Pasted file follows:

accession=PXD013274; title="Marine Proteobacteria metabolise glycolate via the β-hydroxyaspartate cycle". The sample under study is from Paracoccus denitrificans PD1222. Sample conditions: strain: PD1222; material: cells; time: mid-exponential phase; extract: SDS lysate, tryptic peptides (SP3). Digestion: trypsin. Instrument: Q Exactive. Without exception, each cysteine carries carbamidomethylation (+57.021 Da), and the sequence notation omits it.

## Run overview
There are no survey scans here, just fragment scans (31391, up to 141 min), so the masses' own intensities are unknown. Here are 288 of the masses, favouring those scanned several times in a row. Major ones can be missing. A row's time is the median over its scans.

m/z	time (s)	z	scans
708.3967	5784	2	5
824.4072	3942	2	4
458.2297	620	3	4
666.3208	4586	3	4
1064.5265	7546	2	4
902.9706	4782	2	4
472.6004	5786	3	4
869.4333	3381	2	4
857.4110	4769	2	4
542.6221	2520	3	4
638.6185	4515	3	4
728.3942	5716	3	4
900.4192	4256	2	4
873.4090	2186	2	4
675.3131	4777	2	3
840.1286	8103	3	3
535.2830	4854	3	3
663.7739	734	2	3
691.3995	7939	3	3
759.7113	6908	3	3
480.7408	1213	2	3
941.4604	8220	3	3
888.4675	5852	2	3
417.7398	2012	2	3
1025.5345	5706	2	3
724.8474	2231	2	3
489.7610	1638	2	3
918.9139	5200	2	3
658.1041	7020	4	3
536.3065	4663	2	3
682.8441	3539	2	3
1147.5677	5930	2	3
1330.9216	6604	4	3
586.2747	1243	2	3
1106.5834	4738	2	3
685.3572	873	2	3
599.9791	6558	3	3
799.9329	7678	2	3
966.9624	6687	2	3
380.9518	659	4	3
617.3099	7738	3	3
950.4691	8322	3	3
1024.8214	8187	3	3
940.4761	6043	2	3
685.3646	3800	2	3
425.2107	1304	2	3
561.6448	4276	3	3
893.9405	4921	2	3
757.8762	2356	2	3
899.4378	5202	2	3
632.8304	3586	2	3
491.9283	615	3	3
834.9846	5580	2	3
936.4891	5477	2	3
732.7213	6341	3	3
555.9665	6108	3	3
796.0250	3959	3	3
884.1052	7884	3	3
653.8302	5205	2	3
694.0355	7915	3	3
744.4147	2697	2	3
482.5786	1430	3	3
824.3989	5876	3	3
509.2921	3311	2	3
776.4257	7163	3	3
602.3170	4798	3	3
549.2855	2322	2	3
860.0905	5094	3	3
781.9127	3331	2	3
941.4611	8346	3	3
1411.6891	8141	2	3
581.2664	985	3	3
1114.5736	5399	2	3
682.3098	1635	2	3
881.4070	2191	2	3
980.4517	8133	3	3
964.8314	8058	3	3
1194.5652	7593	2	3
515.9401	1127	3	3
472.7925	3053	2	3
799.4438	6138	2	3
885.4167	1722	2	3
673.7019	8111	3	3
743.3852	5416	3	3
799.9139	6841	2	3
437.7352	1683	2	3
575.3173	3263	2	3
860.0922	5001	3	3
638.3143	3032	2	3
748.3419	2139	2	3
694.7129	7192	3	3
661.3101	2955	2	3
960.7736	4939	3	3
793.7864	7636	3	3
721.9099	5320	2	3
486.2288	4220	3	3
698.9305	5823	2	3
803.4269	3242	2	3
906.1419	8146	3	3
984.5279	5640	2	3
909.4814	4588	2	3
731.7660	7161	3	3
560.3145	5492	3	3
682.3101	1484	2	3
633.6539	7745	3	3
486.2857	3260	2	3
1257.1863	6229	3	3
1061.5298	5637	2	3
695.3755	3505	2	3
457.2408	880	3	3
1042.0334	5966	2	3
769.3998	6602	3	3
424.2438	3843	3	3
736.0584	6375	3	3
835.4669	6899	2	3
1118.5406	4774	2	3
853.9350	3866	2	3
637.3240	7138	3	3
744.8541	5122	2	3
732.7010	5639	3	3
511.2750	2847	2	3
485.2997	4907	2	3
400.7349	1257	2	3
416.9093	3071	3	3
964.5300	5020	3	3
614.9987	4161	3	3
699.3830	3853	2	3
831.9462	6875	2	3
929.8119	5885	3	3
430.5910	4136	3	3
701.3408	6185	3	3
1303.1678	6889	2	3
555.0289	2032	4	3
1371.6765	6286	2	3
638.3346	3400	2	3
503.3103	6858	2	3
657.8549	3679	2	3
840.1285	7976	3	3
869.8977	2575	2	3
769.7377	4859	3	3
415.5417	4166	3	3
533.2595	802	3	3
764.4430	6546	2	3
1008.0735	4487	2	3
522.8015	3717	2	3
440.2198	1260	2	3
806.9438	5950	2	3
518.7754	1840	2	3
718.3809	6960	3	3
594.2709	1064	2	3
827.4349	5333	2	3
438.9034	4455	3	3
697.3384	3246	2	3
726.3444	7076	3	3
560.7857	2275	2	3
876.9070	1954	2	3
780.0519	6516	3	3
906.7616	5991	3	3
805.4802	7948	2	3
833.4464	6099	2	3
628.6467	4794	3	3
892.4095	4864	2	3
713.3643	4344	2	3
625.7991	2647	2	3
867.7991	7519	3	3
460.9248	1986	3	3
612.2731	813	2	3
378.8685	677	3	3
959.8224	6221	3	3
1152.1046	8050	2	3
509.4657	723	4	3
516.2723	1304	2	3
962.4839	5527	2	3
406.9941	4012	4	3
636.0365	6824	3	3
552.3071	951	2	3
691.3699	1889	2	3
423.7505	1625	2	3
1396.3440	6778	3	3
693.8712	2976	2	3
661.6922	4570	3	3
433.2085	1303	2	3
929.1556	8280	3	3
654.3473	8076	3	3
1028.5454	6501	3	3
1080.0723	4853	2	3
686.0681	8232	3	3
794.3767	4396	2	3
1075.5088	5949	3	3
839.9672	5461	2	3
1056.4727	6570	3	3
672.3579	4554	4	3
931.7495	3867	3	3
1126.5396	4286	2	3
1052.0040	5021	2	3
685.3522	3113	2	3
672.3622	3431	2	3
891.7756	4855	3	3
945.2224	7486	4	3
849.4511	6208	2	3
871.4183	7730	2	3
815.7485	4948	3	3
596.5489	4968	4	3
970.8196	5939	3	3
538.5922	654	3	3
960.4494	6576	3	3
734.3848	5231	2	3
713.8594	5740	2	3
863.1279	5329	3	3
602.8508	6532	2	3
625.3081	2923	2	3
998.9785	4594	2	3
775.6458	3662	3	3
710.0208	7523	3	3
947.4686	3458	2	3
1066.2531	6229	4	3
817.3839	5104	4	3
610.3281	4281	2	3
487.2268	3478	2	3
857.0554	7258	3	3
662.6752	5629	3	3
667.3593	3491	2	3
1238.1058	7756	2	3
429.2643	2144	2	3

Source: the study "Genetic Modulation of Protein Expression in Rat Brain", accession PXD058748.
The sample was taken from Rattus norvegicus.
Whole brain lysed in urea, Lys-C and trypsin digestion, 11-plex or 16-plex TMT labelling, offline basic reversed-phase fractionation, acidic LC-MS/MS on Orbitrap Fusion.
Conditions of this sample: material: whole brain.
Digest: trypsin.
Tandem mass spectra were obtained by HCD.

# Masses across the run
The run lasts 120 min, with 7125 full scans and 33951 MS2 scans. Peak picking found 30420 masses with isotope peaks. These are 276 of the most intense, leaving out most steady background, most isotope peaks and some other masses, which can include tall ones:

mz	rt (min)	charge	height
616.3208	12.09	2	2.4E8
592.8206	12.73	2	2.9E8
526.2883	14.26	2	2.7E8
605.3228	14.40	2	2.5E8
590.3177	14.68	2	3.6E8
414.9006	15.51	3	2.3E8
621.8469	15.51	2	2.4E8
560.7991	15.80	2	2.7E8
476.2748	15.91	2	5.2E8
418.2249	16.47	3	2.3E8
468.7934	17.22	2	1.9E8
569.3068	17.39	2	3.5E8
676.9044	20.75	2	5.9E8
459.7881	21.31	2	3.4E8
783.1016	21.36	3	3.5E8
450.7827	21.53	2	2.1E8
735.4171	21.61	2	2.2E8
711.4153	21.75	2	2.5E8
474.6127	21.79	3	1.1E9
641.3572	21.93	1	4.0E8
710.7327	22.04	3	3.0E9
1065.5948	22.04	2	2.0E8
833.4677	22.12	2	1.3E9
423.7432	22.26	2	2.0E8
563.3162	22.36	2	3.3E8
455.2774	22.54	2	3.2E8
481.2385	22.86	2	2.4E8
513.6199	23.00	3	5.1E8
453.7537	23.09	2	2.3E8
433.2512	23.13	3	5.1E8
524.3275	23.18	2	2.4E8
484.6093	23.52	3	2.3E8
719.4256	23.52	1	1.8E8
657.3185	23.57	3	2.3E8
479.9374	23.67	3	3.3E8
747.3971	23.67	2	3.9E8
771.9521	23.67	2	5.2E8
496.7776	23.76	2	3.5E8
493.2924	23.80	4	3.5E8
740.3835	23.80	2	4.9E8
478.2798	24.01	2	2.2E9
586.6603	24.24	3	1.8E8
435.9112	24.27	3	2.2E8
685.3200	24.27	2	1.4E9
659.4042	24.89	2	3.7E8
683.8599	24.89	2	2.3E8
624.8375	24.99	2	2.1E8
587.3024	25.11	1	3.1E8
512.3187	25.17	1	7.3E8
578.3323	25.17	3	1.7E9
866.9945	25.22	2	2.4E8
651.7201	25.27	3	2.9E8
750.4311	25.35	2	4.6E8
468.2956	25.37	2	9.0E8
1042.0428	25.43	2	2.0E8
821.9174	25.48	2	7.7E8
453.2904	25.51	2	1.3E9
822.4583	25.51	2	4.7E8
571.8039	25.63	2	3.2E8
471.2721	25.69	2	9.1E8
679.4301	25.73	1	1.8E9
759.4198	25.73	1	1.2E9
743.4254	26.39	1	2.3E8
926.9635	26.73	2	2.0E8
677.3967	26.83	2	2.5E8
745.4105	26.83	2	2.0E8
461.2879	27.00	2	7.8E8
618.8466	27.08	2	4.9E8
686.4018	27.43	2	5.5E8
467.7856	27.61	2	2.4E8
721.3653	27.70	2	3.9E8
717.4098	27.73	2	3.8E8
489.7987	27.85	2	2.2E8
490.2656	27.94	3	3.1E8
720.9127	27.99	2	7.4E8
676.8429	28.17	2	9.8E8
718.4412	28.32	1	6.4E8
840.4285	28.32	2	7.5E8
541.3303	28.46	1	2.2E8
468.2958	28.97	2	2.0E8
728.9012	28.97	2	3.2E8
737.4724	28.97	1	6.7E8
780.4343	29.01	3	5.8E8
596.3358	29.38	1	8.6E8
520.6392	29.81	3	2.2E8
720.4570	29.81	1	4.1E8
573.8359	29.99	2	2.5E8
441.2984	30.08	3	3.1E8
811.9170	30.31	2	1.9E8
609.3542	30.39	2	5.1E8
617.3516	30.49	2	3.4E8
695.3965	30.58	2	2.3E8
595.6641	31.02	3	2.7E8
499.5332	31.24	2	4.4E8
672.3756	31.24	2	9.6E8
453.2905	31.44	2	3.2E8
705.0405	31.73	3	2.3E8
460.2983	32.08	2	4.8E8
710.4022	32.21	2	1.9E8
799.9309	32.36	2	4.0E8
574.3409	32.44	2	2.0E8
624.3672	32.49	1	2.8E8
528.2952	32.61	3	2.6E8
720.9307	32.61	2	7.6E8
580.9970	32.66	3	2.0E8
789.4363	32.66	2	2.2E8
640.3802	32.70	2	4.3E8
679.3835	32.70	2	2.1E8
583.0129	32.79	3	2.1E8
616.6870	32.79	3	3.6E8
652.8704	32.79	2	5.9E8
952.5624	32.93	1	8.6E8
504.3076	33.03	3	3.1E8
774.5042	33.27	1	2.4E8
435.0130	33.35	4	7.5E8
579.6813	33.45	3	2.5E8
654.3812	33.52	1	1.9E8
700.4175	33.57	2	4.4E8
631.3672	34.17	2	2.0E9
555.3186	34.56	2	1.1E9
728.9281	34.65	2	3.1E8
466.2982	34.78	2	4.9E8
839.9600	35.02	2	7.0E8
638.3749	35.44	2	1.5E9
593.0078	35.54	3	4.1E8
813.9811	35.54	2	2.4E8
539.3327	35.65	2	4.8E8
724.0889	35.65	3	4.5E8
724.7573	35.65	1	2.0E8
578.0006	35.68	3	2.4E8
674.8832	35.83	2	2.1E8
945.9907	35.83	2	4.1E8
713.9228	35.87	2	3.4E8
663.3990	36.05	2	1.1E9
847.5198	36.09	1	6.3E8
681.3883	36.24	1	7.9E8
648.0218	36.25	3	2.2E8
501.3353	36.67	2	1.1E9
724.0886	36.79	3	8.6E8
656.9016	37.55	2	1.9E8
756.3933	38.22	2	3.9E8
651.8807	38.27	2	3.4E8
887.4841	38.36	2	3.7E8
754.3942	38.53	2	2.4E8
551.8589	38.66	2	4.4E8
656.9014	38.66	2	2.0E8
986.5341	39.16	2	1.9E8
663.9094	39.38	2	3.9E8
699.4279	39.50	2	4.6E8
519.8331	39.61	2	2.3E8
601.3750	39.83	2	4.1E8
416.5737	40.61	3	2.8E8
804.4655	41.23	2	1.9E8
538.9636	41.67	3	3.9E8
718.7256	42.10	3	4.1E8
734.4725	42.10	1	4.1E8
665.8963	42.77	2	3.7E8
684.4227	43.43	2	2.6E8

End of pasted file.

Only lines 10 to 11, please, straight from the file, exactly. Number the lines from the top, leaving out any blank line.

902.9706	4782	2	4
472.6004	5786	3	4